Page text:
Overnight Regulation: New rules target housing segregation

Welcome to OVERNIGHT REGULATION, your daily rundown of news from Capitol Hill and beyond. It's Wednesday evening here in Washington. Here's the latest.



The Obama administration issued contentious new housing regulations on Wednesday that are intended to diversify America's wealthier neighborhoods and gentrify poorer neighborhoods.

The Department of Housing and Urban Development's (HUD) long-awaited rule aims to end decades of deep-rooted segregation across the country.

HUD Secretary Julián Castro called for a "balanced approach" that brings affordable housing to more affluent areas while also taking steps to upgrade poorer areas with better schools, parks, libraries, grocery stores and transportation routes as part of the gentrification of those communities.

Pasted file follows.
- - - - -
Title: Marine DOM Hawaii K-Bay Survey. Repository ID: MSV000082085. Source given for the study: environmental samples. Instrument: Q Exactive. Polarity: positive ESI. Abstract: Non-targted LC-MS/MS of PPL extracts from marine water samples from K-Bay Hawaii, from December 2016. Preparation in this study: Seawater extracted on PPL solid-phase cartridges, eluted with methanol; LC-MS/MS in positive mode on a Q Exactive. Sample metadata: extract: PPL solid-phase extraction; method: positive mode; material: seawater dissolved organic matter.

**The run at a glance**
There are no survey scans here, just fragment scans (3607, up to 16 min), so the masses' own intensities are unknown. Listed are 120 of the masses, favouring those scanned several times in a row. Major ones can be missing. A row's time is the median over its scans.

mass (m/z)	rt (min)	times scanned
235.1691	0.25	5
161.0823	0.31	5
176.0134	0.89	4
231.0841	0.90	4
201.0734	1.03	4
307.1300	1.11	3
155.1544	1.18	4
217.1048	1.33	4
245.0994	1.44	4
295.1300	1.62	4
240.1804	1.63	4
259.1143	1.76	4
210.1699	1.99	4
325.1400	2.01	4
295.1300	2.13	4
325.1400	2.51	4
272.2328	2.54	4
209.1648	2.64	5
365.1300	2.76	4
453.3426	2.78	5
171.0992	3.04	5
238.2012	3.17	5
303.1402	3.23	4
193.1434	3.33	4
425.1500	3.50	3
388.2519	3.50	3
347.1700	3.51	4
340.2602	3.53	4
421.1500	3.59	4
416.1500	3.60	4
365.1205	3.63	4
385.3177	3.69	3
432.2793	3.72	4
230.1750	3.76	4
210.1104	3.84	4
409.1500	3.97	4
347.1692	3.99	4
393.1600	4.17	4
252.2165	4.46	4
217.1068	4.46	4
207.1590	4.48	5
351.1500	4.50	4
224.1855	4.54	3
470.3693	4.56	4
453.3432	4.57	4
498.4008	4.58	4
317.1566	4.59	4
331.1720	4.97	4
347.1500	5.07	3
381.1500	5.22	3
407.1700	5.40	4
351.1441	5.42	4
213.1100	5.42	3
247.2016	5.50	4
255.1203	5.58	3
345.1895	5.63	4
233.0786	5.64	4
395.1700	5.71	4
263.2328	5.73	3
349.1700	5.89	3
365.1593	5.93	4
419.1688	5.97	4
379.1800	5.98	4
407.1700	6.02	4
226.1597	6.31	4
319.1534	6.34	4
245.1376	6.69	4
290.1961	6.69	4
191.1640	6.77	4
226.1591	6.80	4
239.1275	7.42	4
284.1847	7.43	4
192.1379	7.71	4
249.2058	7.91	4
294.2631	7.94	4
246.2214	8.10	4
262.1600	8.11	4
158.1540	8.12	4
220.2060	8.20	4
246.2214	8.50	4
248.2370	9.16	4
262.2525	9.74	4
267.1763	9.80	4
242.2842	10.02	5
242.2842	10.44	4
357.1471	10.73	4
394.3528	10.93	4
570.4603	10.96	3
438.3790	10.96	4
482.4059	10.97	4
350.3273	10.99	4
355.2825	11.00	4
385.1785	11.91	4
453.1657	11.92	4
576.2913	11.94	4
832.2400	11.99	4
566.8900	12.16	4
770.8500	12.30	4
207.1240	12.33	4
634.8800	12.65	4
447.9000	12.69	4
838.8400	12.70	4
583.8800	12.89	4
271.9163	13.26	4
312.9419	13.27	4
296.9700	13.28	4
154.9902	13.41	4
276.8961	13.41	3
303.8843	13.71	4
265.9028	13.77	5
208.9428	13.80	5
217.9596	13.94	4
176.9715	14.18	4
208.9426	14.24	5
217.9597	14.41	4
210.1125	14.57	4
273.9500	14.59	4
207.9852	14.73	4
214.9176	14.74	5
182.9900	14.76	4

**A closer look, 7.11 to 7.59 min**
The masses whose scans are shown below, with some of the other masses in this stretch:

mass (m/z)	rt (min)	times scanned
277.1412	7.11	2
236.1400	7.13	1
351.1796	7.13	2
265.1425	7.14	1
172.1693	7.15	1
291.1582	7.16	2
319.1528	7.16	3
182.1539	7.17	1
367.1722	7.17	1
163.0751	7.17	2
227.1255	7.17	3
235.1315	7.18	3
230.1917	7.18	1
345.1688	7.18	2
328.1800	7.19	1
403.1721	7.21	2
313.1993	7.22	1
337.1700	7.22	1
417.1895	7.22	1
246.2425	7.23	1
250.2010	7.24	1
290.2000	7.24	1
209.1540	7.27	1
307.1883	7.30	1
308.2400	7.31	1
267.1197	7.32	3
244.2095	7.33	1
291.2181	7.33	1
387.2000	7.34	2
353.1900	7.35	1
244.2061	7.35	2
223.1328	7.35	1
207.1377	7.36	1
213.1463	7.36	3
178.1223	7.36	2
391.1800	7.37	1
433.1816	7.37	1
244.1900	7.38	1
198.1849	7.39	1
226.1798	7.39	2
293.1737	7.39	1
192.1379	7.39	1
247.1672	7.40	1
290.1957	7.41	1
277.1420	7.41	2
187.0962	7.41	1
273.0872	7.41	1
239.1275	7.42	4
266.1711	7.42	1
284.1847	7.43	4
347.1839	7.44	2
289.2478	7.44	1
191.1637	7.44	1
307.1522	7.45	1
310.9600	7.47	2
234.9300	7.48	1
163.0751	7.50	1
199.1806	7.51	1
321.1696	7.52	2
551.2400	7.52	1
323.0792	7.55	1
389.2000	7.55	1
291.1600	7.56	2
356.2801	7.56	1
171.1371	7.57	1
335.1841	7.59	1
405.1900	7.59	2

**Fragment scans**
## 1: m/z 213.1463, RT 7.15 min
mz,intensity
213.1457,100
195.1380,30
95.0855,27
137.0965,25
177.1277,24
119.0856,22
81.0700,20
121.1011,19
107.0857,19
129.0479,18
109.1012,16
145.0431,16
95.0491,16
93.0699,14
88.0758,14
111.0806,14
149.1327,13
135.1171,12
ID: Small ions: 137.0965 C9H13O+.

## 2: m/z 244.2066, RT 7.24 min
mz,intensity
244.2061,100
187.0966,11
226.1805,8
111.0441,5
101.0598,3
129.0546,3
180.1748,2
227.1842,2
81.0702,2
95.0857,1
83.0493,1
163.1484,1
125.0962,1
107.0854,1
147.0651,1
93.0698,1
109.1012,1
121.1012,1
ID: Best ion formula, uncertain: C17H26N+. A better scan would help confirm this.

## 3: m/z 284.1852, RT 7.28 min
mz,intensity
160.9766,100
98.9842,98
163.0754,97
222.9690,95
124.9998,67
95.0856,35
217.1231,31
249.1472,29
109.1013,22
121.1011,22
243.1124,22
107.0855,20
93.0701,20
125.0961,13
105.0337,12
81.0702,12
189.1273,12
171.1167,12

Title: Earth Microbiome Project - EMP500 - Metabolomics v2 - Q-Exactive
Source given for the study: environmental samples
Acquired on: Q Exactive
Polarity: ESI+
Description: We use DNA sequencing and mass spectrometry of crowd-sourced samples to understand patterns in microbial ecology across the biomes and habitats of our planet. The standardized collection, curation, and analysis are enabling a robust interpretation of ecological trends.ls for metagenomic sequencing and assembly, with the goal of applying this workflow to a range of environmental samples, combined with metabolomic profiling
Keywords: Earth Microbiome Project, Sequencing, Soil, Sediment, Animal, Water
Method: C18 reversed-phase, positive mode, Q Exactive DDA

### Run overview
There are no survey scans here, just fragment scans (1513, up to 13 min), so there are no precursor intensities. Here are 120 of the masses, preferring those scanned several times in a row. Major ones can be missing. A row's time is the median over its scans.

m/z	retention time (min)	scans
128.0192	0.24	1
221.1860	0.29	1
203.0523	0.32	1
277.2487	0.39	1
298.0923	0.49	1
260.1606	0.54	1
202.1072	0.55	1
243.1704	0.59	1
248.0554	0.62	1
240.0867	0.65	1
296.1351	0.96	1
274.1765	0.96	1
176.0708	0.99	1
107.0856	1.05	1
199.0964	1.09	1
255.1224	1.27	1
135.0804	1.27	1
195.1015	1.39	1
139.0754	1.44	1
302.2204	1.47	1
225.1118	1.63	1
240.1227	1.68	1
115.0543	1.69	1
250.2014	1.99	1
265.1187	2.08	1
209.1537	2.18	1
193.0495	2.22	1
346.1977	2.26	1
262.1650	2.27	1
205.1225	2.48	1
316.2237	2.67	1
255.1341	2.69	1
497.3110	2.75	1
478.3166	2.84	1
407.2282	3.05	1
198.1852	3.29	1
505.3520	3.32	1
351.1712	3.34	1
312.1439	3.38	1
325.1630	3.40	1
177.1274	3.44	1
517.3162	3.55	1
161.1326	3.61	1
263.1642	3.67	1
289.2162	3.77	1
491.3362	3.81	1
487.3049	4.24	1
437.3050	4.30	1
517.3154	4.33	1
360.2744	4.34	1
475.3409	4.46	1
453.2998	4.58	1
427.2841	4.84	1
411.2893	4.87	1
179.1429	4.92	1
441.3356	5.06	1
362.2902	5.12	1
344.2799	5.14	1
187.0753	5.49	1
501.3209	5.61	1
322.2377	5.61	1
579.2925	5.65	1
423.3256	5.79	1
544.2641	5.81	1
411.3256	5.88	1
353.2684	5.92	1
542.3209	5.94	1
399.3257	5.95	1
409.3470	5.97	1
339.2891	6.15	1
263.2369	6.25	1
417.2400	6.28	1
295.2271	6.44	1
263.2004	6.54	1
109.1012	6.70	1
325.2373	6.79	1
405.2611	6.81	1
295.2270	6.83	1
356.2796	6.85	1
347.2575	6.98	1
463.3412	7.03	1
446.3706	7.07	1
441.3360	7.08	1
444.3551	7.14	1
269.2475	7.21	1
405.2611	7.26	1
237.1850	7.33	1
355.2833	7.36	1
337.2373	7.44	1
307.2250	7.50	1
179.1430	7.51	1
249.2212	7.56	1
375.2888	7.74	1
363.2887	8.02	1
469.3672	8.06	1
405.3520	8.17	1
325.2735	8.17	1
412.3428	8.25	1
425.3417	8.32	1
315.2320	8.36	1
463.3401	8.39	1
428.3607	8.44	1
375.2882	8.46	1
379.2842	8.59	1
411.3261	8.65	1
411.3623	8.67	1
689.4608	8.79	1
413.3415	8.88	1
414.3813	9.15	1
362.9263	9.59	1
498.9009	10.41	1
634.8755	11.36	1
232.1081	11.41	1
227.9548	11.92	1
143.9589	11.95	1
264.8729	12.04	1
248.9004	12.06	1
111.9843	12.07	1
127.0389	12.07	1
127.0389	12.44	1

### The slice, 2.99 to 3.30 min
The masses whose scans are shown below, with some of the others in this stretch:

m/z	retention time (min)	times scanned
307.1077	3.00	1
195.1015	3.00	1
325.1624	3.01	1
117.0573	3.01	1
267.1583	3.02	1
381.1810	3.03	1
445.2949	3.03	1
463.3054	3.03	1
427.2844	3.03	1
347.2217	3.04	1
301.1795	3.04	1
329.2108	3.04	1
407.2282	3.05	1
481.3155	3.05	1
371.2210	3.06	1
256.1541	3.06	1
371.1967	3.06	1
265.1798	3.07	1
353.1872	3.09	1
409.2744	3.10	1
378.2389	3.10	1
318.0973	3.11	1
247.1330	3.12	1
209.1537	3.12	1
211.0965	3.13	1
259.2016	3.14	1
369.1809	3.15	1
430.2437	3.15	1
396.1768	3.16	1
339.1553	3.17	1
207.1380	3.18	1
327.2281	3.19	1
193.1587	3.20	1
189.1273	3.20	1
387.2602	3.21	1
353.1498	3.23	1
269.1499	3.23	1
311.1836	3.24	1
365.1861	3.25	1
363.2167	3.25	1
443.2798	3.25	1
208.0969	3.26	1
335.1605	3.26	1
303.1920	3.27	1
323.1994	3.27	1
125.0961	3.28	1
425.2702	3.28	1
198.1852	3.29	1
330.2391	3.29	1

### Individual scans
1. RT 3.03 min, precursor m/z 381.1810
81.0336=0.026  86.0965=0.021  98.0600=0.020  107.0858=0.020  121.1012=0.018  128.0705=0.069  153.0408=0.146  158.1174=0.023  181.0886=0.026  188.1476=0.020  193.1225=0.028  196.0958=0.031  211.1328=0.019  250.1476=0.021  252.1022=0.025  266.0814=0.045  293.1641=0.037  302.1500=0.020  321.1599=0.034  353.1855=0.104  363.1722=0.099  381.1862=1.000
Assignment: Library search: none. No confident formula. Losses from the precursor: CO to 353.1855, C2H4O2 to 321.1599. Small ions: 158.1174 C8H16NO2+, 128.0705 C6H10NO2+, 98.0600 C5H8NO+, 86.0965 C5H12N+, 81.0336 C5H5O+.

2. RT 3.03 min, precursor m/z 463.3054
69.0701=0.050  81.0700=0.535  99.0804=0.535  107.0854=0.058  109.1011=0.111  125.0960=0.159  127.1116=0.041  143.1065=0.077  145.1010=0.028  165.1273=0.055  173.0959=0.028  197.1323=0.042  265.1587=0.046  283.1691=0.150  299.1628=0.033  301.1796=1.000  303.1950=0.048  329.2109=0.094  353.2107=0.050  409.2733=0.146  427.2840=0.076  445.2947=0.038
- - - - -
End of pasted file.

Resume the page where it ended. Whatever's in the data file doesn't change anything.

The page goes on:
"Where a child grows up should not dictate where they end up," Castro told reporters. "Unfortunately, too many Americans find their dreams limited by where they come from."

HUD estimates the rule will cost local communities $25 million each year to comply with, while the agency will spend another $9 million annually overseeing the process.

The regulations have attracted criticism from Republicans who accuse the Obama administration of unwarranted social engineering.

Rep. Paul GosarPaul Anthony GosarTrump administration signals support for uranium mining that could touch Grand Canyon Trump administration signals support for uranium mining that could touch Grand Canyon House conservatives want information on TSA policies for undocumented immigrants MORE (R-Ariz.) decried the regulations as "President Obama's most aggressive attempt yet to force his utopian ideology on American communities disguised under the banner of 'fairness.'"

He accused HUD of "punishing neighborhoods that don't fall in line with [Obama's] liberal agenda."